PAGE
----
I have a Switch, so I started VII after finishing XV. And you have Aeris and Tifa, right off the bat.

This game is all about the bros, and Luna functions essentially like Zelda in BOTW. A background presence who purely exists to motivate the hero.

But you know what? They’re good bros, these bros. I like the bros. If I must have a bromance, these are fine bros to mance.

One thing that stands out to me, as opposed to a lot of RPG’s I’ve played, is that they have a friendship right from the start. They have a history and a shorthand and a witty rapport. This comes into play with the story as well, but it does make the world feel very lived-in. FF is generally good at this, but it was unique here in that you basically start out with your bros, and end with your bros, and you almost never change that party. Like a good Star Wars movie, the characters often split up and then come back together, which makes the relationship stronger.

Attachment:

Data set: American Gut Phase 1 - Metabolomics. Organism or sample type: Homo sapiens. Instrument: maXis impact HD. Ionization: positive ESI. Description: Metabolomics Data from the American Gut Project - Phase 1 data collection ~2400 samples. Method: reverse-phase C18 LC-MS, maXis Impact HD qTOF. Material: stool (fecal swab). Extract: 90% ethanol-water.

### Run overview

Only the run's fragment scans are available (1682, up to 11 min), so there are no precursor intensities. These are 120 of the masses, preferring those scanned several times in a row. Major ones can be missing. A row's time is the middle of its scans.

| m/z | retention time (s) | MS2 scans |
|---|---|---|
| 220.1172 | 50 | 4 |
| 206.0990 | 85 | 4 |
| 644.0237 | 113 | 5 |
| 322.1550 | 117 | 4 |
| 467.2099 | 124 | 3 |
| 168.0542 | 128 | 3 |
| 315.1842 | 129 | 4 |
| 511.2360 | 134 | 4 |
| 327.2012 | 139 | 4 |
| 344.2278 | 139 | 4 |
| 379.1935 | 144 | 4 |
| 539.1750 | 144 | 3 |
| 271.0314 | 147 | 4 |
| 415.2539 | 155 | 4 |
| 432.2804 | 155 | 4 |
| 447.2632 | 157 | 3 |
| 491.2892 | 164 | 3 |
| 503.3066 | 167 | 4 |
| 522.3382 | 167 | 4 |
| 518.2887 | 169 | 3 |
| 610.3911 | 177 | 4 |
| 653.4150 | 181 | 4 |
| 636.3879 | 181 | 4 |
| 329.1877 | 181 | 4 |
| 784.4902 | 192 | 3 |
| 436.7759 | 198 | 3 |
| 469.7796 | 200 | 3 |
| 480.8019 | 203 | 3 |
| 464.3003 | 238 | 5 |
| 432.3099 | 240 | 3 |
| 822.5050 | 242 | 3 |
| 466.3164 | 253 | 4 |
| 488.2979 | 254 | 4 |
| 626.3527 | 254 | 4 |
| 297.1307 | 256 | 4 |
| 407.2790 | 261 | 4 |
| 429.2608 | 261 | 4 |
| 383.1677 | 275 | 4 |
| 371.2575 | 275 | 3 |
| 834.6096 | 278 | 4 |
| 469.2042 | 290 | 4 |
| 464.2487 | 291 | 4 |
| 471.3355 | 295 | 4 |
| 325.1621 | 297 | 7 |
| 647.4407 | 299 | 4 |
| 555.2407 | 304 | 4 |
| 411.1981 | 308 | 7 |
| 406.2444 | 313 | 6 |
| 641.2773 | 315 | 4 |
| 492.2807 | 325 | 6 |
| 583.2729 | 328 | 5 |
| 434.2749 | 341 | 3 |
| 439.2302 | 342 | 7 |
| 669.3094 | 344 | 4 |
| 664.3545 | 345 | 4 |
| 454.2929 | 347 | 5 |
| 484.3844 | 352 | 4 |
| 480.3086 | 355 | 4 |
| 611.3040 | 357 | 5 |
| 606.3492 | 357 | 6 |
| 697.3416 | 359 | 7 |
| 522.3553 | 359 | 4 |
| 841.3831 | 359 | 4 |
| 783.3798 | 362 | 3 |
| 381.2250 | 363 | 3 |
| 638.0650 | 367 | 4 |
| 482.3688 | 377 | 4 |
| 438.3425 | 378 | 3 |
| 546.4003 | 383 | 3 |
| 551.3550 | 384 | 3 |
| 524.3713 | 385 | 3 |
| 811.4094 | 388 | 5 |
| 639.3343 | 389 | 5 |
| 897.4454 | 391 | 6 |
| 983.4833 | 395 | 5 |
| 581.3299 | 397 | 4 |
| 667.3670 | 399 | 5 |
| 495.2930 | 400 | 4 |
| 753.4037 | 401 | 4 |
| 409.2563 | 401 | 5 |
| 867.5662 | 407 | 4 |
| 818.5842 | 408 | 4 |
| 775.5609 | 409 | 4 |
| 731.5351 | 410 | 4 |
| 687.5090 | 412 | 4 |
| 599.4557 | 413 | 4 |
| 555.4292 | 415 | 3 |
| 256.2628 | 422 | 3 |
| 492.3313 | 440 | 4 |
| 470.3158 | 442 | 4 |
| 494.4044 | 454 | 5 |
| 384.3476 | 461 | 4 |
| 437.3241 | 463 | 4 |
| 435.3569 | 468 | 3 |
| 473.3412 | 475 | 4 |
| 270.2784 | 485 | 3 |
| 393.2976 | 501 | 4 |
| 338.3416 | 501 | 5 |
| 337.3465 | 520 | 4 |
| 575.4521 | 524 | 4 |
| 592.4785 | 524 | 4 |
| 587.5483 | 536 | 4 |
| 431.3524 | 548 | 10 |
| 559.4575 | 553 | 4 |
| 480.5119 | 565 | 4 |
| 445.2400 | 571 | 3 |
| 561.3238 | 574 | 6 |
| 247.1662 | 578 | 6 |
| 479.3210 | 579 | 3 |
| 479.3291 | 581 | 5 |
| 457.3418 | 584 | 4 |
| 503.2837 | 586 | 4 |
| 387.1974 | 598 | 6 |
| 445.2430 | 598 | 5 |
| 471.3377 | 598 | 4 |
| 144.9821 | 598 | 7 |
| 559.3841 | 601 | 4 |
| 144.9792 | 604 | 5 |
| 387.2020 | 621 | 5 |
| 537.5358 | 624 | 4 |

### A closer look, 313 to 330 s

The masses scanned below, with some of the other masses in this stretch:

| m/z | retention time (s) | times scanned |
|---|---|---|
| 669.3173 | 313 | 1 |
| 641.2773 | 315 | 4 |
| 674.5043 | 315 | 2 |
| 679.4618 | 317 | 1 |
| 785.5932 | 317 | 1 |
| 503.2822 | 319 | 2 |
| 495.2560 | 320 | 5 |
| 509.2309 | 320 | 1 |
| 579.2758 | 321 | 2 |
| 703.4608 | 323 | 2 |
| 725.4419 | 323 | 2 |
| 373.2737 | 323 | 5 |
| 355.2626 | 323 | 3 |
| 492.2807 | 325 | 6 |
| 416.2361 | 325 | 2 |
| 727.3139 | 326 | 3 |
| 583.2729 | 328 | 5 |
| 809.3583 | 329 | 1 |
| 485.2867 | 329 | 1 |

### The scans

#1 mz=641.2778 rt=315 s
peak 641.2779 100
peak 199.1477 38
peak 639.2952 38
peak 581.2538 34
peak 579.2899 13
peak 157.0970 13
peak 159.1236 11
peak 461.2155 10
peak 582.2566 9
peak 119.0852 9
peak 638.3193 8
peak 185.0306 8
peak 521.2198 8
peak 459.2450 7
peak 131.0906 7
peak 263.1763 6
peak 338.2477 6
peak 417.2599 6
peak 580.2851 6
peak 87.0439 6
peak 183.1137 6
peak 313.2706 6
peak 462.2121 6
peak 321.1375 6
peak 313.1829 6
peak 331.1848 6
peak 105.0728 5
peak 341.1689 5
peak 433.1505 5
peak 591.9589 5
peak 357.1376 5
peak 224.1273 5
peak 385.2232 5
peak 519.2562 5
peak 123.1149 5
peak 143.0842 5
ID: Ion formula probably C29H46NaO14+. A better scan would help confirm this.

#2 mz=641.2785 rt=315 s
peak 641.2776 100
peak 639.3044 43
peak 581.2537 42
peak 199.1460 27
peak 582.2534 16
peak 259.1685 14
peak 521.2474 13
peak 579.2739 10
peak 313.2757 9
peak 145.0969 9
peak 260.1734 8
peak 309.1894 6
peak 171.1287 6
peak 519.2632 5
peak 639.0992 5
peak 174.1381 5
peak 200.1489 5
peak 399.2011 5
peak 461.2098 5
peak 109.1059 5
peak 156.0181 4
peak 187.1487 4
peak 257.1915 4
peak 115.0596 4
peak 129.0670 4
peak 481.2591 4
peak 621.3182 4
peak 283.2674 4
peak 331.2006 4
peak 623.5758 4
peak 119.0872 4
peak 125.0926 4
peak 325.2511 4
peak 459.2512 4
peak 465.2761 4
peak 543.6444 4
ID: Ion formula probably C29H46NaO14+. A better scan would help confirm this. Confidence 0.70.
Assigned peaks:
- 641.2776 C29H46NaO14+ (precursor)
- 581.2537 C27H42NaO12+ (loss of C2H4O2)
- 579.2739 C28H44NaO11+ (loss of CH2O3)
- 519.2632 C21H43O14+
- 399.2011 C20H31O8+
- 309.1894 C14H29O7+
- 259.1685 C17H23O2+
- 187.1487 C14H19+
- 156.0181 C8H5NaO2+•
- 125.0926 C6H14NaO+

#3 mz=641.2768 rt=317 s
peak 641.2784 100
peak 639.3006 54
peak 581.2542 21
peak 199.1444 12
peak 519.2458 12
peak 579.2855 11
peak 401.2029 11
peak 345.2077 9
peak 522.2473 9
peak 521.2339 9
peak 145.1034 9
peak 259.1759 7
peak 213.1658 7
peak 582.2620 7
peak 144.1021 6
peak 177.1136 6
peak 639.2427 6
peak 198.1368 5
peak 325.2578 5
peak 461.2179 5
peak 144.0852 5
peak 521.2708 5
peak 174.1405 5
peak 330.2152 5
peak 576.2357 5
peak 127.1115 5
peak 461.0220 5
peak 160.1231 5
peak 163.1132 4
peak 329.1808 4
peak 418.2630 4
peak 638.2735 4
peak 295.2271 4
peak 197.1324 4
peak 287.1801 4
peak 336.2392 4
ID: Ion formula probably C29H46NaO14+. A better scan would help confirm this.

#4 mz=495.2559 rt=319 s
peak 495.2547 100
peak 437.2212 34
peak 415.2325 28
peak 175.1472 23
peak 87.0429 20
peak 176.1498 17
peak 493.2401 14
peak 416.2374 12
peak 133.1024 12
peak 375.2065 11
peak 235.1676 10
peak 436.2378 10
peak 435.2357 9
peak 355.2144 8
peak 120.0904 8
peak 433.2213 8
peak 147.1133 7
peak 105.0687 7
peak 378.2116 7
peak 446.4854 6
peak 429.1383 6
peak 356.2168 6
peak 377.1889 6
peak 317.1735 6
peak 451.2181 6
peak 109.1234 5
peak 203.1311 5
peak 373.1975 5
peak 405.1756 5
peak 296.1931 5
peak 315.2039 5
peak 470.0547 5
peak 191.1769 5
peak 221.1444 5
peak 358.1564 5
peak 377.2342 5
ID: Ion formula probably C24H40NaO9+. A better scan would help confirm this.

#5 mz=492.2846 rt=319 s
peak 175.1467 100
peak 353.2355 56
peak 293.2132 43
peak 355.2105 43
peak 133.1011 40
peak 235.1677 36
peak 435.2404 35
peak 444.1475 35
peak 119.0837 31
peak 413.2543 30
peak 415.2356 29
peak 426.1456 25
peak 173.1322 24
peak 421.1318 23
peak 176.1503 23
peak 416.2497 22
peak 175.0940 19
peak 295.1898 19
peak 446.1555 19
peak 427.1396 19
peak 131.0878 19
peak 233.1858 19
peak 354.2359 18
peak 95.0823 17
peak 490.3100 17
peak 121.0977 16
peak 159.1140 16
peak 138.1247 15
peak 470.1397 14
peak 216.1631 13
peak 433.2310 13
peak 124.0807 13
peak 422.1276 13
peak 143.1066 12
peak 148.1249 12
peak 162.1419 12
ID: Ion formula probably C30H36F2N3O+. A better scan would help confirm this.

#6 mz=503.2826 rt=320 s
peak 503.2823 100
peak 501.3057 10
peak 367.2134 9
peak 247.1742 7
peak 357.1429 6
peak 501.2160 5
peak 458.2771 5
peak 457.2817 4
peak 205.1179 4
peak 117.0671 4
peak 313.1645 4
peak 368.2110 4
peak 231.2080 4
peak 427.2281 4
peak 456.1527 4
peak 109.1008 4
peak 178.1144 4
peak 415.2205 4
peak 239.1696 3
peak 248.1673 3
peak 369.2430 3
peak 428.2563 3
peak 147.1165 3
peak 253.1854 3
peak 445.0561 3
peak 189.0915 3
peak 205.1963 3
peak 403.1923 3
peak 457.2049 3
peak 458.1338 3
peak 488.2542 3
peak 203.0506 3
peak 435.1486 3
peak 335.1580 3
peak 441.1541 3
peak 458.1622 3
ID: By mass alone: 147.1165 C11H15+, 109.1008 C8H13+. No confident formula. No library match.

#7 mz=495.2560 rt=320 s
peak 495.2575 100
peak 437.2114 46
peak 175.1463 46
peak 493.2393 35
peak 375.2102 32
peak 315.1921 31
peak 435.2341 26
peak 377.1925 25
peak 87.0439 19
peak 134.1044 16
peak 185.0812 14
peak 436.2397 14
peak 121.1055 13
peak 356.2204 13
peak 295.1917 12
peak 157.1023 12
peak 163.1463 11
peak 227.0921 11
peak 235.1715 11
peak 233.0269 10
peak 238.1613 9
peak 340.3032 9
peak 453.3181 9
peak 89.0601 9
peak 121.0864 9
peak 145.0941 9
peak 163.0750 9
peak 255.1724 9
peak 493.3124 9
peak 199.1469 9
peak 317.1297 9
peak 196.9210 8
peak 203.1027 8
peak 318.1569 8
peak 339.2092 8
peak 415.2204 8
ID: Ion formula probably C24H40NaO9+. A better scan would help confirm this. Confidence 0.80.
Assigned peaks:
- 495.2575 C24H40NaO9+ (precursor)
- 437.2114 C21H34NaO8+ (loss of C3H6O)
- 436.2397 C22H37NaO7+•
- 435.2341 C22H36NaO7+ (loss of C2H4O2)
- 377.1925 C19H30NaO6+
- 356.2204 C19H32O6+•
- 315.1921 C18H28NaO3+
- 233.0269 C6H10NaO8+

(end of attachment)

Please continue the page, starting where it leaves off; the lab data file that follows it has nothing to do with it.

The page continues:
From the dialogue, to the performances, to their play styles, they each felt unique, and the fact that I had a set party for the entire game made me feel comfortable really investing myself in learning each one of them. Sometimes in RPG’s you’ll have a neat character hang out with you for a couple hours and then you never see them again.

It helps that these aren’t toxic dude-bros. They’re very open and emotional and they love the shit out of noodles, but they also jab at each other the way real friends do.

Noctis at first is the weak link. But as far as cyphers/player surrogates go, I really like him. By the end of the story you feel like he’s grown and changed. He gets taken down lower and lower emotionally through the game, really beaten down. But he keeps growing stronger internally, and by the end he has a real quiet dignity about him.